We have to be willing to be compassionate to ourselves, to understand that we are only an ordinary human being. We must accept ourselves 'Just As We Are' even the parts of ourselves we don't like. How do we get to this state?  For me it's a combination of things, writing and reflecting on what I have been through, meditation and my chanting practice as a Pureland Buddhist. Calling out to Amida Buddha brings to the forefront of my mind the fact that I am just an ordinary being and that Amida accepts me just as I am. 
The chanting or 'Nembutsu' helps to bring a greater awareness of my fragility, I am more emotionally and spiritually awake with nembutsu than at any other time. The process softens the heart, and allows me to sit with what I am feeling without being full of anxiety or fear of the parts of me that I am not comfortable with. Connecting with Amida through Nembutsu, lets me know its all okay.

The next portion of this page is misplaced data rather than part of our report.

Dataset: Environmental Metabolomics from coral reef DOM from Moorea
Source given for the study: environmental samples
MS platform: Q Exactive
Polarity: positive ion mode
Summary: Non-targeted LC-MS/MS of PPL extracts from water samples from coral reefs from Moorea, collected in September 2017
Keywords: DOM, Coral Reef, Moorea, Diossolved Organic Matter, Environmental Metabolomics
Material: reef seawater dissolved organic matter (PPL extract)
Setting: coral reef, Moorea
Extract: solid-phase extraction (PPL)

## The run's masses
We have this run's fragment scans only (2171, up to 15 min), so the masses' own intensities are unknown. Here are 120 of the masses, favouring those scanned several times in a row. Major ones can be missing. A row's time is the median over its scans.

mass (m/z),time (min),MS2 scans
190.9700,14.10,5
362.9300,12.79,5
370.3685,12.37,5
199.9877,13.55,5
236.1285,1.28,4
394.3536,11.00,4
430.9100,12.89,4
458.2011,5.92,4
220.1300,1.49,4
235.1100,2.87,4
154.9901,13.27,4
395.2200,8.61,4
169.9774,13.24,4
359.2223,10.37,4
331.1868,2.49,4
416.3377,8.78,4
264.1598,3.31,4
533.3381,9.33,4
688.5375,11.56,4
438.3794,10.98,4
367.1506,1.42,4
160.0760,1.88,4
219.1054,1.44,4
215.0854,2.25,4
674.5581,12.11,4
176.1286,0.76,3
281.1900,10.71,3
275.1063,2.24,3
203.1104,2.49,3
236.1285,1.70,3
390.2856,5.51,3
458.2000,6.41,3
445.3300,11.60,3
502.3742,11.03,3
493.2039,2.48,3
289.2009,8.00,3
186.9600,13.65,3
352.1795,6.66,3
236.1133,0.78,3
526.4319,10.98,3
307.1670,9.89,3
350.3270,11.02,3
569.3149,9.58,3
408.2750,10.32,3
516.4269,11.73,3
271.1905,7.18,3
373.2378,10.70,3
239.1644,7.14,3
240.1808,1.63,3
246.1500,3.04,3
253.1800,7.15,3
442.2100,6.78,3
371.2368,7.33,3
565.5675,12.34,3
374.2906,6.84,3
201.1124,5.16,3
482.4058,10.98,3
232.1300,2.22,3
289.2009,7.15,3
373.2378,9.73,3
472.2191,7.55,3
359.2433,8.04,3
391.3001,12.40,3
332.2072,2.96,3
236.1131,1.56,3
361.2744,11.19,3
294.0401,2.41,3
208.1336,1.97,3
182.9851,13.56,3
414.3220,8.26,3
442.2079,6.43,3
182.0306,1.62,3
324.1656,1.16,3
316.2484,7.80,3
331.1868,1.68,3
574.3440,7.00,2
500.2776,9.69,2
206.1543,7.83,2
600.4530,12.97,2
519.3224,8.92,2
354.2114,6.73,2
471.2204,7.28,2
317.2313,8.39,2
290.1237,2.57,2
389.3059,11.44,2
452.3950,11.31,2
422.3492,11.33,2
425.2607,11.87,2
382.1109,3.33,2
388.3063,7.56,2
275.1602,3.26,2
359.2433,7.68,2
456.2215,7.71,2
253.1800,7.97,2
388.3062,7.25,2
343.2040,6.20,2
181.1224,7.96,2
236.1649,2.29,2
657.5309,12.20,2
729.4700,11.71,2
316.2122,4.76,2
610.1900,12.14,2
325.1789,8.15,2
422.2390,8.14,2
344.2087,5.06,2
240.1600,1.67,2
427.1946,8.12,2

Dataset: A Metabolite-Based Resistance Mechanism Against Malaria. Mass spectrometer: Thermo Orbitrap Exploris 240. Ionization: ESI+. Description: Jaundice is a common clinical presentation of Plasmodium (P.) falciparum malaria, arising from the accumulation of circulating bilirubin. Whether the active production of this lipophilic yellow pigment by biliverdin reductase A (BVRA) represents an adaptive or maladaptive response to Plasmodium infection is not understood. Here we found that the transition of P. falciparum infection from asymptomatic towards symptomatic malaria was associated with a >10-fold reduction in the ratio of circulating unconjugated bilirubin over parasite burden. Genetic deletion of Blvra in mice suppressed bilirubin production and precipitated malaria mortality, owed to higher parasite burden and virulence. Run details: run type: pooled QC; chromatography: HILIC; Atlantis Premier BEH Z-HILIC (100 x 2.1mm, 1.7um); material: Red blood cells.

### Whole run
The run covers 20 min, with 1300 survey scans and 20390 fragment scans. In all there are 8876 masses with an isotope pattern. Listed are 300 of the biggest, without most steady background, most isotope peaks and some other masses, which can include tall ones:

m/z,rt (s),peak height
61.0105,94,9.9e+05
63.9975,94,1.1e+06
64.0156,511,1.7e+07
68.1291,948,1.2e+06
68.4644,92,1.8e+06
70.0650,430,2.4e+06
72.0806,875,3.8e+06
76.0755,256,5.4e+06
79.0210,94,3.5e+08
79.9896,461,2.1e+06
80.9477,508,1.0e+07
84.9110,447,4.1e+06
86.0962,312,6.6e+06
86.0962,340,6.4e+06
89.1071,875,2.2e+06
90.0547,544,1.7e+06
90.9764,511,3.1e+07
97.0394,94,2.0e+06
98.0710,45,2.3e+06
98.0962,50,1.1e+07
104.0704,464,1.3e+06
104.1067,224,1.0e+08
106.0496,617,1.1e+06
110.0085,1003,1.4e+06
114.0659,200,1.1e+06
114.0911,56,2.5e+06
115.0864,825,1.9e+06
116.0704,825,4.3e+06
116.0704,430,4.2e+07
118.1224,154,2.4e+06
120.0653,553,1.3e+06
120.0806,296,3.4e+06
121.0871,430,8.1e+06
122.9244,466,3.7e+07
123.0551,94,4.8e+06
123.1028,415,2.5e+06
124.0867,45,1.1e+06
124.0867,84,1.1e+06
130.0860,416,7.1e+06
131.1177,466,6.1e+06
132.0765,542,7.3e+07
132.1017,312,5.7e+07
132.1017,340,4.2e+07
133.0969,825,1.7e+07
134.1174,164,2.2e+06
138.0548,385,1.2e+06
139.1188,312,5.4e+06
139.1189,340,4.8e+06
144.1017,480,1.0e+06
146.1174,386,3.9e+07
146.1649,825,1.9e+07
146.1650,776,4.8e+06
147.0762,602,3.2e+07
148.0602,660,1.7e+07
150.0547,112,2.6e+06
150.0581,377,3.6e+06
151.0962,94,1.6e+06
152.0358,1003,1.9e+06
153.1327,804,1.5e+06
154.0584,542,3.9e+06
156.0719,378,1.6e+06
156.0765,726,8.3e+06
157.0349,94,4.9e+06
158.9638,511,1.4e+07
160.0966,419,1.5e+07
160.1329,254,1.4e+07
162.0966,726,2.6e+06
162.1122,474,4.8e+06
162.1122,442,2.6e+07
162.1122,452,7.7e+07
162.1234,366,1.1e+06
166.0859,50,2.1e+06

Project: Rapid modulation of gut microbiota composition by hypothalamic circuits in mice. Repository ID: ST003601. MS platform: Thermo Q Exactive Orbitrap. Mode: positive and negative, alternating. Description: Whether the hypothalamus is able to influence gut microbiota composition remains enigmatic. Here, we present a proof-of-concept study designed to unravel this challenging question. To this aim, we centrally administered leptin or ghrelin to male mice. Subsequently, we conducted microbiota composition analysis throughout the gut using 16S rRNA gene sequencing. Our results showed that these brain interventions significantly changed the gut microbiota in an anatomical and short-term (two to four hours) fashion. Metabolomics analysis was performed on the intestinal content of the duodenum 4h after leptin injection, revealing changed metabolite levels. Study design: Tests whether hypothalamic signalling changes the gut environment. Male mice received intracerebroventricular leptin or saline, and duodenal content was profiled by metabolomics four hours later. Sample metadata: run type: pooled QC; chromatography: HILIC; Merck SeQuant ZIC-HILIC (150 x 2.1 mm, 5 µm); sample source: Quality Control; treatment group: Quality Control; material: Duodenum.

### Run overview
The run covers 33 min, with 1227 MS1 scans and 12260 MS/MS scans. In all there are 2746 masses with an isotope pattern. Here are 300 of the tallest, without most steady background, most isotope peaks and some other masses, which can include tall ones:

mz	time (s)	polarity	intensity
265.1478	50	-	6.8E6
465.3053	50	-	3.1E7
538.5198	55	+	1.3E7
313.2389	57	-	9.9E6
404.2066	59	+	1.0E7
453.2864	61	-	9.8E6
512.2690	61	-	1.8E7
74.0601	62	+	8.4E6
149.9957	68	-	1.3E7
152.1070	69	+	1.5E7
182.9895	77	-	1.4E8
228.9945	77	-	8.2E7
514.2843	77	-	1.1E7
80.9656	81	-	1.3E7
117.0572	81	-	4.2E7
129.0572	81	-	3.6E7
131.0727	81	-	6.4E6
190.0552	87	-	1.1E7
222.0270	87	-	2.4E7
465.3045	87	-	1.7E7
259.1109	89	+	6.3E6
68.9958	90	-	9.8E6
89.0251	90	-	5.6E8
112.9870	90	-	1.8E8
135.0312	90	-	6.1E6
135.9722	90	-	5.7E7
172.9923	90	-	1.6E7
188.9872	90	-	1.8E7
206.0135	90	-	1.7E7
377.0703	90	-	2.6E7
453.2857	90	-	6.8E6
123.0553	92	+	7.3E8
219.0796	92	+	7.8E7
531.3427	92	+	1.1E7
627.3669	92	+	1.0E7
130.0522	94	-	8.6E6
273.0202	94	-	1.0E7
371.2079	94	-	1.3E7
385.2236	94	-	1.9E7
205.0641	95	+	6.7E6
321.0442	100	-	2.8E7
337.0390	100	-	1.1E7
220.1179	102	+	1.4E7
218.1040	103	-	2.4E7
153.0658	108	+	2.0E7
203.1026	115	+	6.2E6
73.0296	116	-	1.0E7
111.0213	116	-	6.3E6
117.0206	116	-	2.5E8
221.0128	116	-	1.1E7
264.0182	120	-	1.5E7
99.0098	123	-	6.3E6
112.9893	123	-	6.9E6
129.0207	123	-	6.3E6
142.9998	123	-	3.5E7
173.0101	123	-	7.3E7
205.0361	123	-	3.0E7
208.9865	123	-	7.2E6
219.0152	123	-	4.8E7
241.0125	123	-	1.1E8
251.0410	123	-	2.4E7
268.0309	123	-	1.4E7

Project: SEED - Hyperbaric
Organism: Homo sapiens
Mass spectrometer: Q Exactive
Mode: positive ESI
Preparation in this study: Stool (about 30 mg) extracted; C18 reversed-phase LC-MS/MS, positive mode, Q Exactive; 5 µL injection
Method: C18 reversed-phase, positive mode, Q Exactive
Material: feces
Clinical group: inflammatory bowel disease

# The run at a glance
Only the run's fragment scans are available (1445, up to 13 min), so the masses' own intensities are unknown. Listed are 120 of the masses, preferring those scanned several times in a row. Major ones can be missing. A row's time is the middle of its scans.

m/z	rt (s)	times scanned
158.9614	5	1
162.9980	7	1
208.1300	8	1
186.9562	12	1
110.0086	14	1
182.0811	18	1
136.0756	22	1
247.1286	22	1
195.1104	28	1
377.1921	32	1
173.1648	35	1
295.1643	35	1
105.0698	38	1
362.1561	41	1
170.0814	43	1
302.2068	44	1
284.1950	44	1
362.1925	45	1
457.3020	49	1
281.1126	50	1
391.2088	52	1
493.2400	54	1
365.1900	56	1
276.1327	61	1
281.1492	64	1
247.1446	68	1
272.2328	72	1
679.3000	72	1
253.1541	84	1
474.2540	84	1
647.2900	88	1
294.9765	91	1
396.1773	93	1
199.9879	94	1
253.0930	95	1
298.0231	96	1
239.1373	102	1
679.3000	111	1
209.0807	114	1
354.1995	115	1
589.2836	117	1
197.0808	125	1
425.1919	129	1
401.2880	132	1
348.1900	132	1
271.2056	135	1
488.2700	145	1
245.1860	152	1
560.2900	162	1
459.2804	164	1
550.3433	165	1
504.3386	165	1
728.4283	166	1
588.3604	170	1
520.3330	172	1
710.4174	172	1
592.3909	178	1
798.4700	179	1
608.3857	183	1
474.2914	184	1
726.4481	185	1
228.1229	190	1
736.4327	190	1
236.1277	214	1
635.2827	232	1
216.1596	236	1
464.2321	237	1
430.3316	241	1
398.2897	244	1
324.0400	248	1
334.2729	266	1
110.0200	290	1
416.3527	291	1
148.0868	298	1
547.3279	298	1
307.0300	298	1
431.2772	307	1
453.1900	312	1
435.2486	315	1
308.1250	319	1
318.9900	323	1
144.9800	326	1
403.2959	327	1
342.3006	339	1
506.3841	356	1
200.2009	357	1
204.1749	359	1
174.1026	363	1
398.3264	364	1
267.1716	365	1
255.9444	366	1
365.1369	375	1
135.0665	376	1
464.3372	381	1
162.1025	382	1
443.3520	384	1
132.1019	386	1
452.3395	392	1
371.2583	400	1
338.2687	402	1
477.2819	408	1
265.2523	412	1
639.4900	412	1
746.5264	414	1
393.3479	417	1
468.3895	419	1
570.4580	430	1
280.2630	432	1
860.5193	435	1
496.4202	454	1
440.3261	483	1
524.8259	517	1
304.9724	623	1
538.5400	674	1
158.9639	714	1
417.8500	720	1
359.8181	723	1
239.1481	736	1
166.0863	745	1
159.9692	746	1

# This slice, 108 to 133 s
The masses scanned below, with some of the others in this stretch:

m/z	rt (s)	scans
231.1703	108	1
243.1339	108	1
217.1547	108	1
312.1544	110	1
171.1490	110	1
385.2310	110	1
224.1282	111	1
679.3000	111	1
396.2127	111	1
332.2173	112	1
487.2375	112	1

Through my practice my mind set has slowly begun to change. The child in me that used to always see things as right or wrong is beginning to understand that life is made up of so much more. I no longer have to take the blame when there is none to take. I can choose to walk a different path. I choose the Middle Way. 
Bad things happen in life, I could not protect my son in the time around his birth, and to take the blame for that would not be healthy for him or me, yet there were times early on when I felt like I had failed him. My stupid body had failed him. Thousands of women give birth everyday, with no problems, I don't know anyone like me. But the truth is that today like every other day there will be one woman who is going through what I went through, I feel that, and I am filled with compassion for myself and every other woman who will go through the same emotional and physical trauma that I went through.